Purpose: To describe examples of missed pathogenic variants on whole-exome sequencing (WES) and the importance of deep phenotyping for further diagnostic testing. Methods: Guided by phenotypic information, three children with negative WES underwent targeted single-gene testing. Results: Individual 1 had a clinical diagnosis consistent with infantile systemic hyalinosis, although WES and a next-generation sequencing (NGS)-based ANTXR2 test were negative. Sanger sequencing of ANTXR2 revealed a homozygous single base pair insertion, previously missed by the WES variant caller software. Individual 2 had neurodevelopmental regression and cerebellar atrophy, with no diagnosis on WES. New clinical findings prompted Sanger sequencing and copy number testing of PLA2G6. A novel homozygous deletion of the noncoding exon 1 (not included in the WES capture kit) was detected, with extension into the promoter, confirming the clinical suspicion of infantile neuroaxonal dystrophy. Individual 3 had progressive ataxia, spasticity, and magnetic resonance image changes of vanishing white matter leukoencephalopathy. An NGS leukodystrophy gene panel and WES showed a heterozygous pathogenic variant in EIF2B5; no deletions/duplications were detected. Sanger sequencing of EIF2B5 showed a frameshift indel, probably missed owing to failure of alignment. Conclusion: These cases illustrate potential pitfalls of WES/NGS testing and the importance of phenotype-guided molecular testing in yielding diagnoses.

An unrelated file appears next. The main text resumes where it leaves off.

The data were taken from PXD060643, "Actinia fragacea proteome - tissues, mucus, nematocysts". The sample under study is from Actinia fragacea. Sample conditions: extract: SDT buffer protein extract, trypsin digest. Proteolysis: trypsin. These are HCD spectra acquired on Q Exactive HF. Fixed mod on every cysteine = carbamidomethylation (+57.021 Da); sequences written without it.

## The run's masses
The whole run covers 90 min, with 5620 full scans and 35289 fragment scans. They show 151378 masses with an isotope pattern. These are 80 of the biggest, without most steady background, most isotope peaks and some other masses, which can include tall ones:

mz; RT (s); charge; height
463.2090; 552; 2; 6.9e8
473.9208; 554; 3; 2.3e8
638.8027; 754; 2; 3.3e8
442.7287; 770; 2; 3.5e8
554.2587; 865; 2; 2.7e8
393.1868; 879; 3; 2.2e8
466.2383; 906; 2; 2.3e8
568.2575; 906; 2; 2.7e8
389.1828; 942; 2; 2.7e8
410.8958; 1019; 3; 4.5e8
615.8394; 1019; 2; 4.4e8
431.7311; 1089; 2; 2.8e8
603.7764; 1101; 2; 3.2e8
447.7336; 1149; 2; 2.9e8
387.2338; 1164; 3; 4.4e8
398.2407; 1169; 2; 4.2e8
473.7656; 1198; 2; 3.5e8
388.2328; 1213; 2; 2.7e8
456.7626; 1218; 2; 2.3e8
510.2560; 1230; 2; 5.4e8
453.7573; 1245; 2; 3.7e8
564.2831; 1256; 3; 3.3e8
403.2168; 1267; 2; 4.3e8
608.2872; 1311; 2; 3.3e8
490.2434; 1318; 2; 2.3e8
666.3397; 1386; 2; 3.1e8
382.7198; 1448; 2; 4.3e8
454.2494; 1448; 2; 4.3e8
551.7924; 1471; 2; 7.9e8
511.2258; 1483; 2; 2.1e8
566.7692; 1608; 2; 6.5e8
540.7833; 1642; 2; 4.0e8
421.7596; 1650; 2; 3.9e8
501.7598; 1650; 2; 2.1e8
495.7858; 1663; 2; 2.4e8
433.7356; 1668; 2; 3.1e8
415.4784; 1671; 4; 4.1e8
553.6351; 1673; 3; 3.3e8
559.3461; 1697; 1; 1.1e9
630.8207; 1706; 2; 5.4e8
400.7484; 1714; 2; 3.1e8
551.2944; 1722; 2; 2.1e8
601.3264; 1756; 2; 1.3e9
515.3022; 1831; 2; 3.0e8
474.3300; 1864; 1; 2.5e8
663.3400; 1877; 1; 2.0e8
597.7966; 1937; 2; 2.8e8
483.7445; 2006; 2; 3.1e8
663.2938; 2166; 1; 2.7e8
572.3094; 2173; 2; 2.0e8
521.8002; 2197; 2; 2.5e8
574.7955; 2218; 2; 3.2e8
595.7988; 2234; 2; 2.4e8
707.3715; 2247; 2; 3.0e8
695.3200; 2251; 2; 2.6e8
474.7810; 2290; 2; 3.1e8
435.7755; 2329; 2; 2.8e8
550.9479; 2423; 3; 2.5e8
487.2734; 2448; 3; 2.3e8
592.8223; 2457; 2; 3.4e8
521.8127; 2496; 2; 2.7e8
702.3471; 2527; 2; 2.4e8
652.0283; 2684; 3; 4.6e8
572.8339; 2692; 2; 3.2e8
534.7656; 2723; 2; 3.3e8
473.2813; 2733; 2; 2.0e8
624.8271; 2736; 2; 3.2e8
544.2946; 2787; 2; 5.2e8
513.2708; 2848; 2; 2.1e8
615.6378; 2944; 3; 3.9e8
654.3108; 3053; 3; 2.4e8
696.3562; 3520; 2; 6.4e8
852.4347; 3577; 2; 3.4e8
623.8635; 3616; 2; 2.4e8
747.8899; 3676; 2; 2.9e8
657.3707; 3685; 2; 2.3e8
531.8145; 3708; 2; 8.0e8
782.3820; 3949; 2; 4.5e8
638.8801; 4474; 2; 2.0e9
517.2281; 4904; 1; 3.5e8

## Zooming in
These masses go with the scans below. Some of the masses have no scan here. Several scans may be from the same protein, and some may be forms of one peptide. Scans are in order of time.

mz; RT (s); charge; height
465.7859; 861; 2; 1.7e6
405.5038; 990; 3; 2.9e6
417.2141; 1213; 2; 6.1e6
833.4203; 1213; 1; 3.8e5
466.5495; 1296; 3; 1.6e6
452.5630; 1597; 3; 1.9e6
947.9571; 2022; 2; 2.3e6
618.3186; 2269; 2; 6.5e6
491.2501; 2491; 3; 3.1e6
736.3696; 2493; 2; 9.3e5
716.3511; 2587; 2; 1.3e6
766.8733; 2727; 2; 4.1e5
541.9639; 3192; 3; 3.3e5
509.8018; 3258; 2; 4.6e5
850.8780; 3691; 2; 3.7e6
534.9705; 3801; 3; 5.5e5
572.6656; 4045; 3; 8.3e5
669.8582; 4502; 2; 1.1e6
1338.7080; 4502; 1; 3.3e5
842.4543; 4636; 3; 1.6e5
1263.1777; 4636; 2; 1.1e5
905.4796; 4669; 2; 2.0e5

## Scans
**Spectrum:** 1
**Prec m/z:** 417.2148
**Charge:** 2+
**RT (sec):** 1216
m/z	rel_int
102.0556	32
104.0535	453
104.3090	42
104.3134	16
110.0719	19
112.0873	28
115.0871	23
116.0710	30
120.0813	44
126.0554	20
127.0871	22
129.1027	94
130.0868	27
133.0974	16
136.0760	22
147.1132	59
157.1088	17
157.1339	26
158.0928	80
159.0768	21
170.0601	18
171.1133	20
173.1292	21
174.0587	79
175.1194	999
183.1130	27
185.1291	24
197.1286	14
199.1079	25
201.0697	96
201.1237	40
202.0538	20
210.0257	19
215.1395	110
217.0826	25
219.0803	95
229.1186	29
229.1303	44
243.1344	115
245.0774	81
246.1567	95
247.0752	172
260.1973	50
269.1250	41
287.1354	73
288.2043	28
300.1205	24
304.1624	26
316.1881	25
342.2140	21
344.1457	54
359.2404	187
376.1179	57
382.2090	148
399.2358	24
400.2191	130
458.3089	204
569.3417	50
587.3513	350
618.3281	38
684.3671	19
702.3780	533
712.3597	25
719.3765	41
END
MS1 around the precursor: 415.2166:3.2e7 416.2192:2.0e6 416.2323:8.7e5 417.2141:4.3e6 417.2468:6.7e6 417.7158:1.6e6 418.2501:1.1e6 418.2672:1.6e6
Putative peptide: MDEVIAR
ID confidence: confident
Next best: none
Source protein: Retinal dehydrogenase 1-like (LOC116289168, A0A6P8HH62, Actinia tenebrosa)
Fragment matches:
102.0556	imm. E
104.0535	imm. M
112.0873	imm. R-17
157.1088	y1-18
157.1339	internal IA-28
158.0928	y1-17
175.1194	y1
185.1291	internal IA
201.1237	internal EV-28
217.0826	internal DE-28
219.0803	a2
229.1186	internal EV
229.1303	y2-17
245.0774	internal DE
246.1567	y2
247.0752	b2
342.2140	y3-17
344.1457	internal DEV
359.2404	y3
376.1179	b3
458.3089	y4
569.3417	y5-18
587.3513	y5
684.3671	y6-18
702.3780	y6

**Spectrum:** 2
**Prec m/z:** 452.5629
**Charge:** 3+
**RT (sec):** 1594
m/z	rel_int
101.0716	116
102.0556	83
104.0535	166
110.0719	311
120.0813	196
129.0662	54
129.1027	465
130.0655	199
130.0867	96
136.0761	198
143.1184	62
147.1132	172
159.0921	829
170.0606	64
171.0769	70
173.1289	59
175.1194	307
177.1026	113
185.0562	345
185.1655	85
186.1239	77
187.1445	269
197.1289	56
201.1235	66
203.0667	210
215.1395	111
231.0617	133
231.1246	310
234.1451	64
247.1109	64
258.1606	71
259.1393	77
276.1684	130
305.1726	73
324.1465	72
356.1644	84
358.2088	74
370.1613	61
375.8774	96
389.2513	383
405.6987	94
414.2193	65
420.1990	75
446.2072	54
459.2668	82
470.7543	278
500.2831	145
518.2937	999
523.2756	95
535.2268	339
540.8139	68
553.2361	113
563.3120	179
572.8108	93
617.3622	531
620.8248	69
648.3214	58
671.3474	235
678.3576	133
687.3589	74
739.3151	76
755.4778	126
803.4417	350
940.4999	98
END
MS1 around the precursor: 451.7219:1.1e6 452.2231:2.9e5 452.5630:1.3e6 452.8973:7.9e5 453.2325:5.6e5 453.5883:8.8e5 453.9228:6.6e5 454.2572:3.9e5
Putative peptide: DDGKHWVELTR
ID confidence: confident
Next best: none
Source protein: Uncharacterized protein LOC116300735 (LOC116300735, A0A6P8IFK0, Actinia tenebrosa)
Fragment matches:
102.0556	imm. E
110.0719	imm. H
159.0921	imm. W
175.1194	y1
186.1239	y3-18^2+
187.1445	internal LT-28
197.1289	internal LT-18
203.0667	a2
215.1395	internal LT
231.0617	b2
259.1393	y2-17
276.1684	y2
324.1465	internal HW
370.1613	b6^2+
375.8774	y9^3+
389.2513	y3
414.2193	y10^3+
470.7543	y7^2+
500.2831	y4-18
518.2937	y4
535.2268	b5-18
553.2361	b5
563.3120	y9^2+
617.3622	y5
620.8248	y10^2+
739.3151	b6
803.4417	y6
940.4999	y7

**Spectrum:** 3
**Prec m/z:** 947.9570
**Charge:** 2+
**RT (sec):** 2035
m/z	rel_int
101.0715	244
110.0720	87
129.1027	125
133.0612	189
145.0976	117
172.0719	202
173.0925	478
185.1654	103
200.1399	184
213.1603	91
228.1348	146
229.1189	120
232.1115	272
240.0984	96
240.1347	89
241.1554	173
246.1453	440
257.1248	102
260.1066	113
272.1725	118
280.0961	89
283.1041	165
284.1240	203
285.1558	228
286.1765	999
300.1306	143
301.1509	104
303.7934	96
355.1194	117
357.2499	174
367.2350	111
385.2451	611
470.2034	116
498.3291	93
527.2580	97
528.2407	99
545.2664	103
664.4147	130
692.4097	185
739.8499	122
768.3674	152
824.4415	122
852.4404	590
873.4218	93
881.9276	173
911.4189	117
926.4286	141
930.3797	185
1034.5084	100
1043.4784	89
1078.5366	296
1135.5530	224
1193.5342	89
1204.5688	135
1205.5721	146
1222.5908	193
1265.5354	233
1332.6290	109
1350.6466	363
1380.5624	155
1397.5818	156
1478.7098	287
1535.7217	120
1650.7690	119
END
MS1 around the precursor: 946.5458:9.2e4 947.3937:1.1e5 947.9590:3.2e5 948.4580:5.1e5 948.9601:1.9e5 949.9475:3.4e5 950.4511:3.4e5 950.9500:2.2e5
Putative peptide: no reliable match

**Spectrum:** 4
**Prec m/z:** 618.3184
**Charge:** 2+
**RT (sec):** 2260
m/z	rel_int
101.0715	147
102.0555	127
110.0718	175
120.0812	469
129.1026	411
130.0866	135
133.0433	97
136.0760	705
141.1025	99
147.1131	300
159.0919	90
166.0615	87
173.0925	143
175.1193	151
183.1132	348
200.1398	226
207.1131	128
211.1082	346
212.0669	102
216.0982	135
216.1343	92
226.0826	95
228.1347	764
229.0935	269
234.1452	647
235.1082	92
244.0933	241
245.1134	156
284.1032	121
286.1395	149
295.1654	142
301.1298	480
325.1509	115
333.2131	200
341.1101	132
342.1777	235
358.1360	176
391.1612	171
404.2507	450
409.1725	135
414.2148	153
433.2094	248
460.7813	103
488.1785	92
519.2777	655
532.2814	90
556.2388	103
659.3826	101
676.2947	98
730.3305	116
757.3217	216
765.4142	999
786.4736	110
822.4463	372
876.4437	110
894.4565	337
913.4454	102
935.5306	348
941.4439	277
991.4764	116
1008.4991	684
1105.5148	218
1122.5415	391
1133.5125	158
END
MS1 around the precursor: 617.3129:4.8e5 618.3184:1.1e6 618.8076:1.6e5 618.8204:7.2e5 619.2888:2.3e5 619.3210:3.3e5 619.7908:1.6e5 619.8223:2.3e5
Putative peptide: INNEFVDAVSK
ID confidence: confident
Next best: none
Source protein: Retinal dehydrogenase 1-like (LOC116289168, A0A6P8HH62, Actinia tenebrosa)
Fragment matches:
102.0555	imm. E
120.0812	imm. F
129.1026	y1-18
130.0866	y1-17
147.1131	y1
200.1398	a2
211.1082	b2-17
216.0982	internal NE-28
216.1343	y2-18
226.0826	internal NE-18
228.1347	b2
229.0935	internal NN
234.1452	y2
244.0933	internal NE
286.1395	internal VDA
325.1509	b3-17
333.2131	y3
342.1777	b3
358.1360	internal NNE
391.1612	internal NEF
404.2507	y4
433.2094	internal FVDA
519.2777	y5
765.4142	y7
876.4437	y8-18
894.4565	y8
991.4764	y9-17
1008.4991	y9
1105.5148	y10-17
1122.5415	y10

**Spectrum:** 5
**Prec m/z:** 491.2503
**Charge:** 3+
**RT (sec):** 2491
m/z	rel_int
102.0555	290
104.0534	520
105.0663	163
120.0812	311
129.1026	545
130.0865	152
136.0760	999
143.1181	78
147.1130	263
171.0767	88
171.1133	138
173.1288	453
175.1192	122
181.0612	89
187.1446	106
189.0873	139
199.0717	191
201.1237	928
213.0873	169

- Undiagnosed Diseases Network
- infantile neuroaxonal dystrophy
- infantile systemic hyalinosis
- leukoencephalopathy with vanishing white matter
- whole-exome sequencing
ASJC Scopus subject areas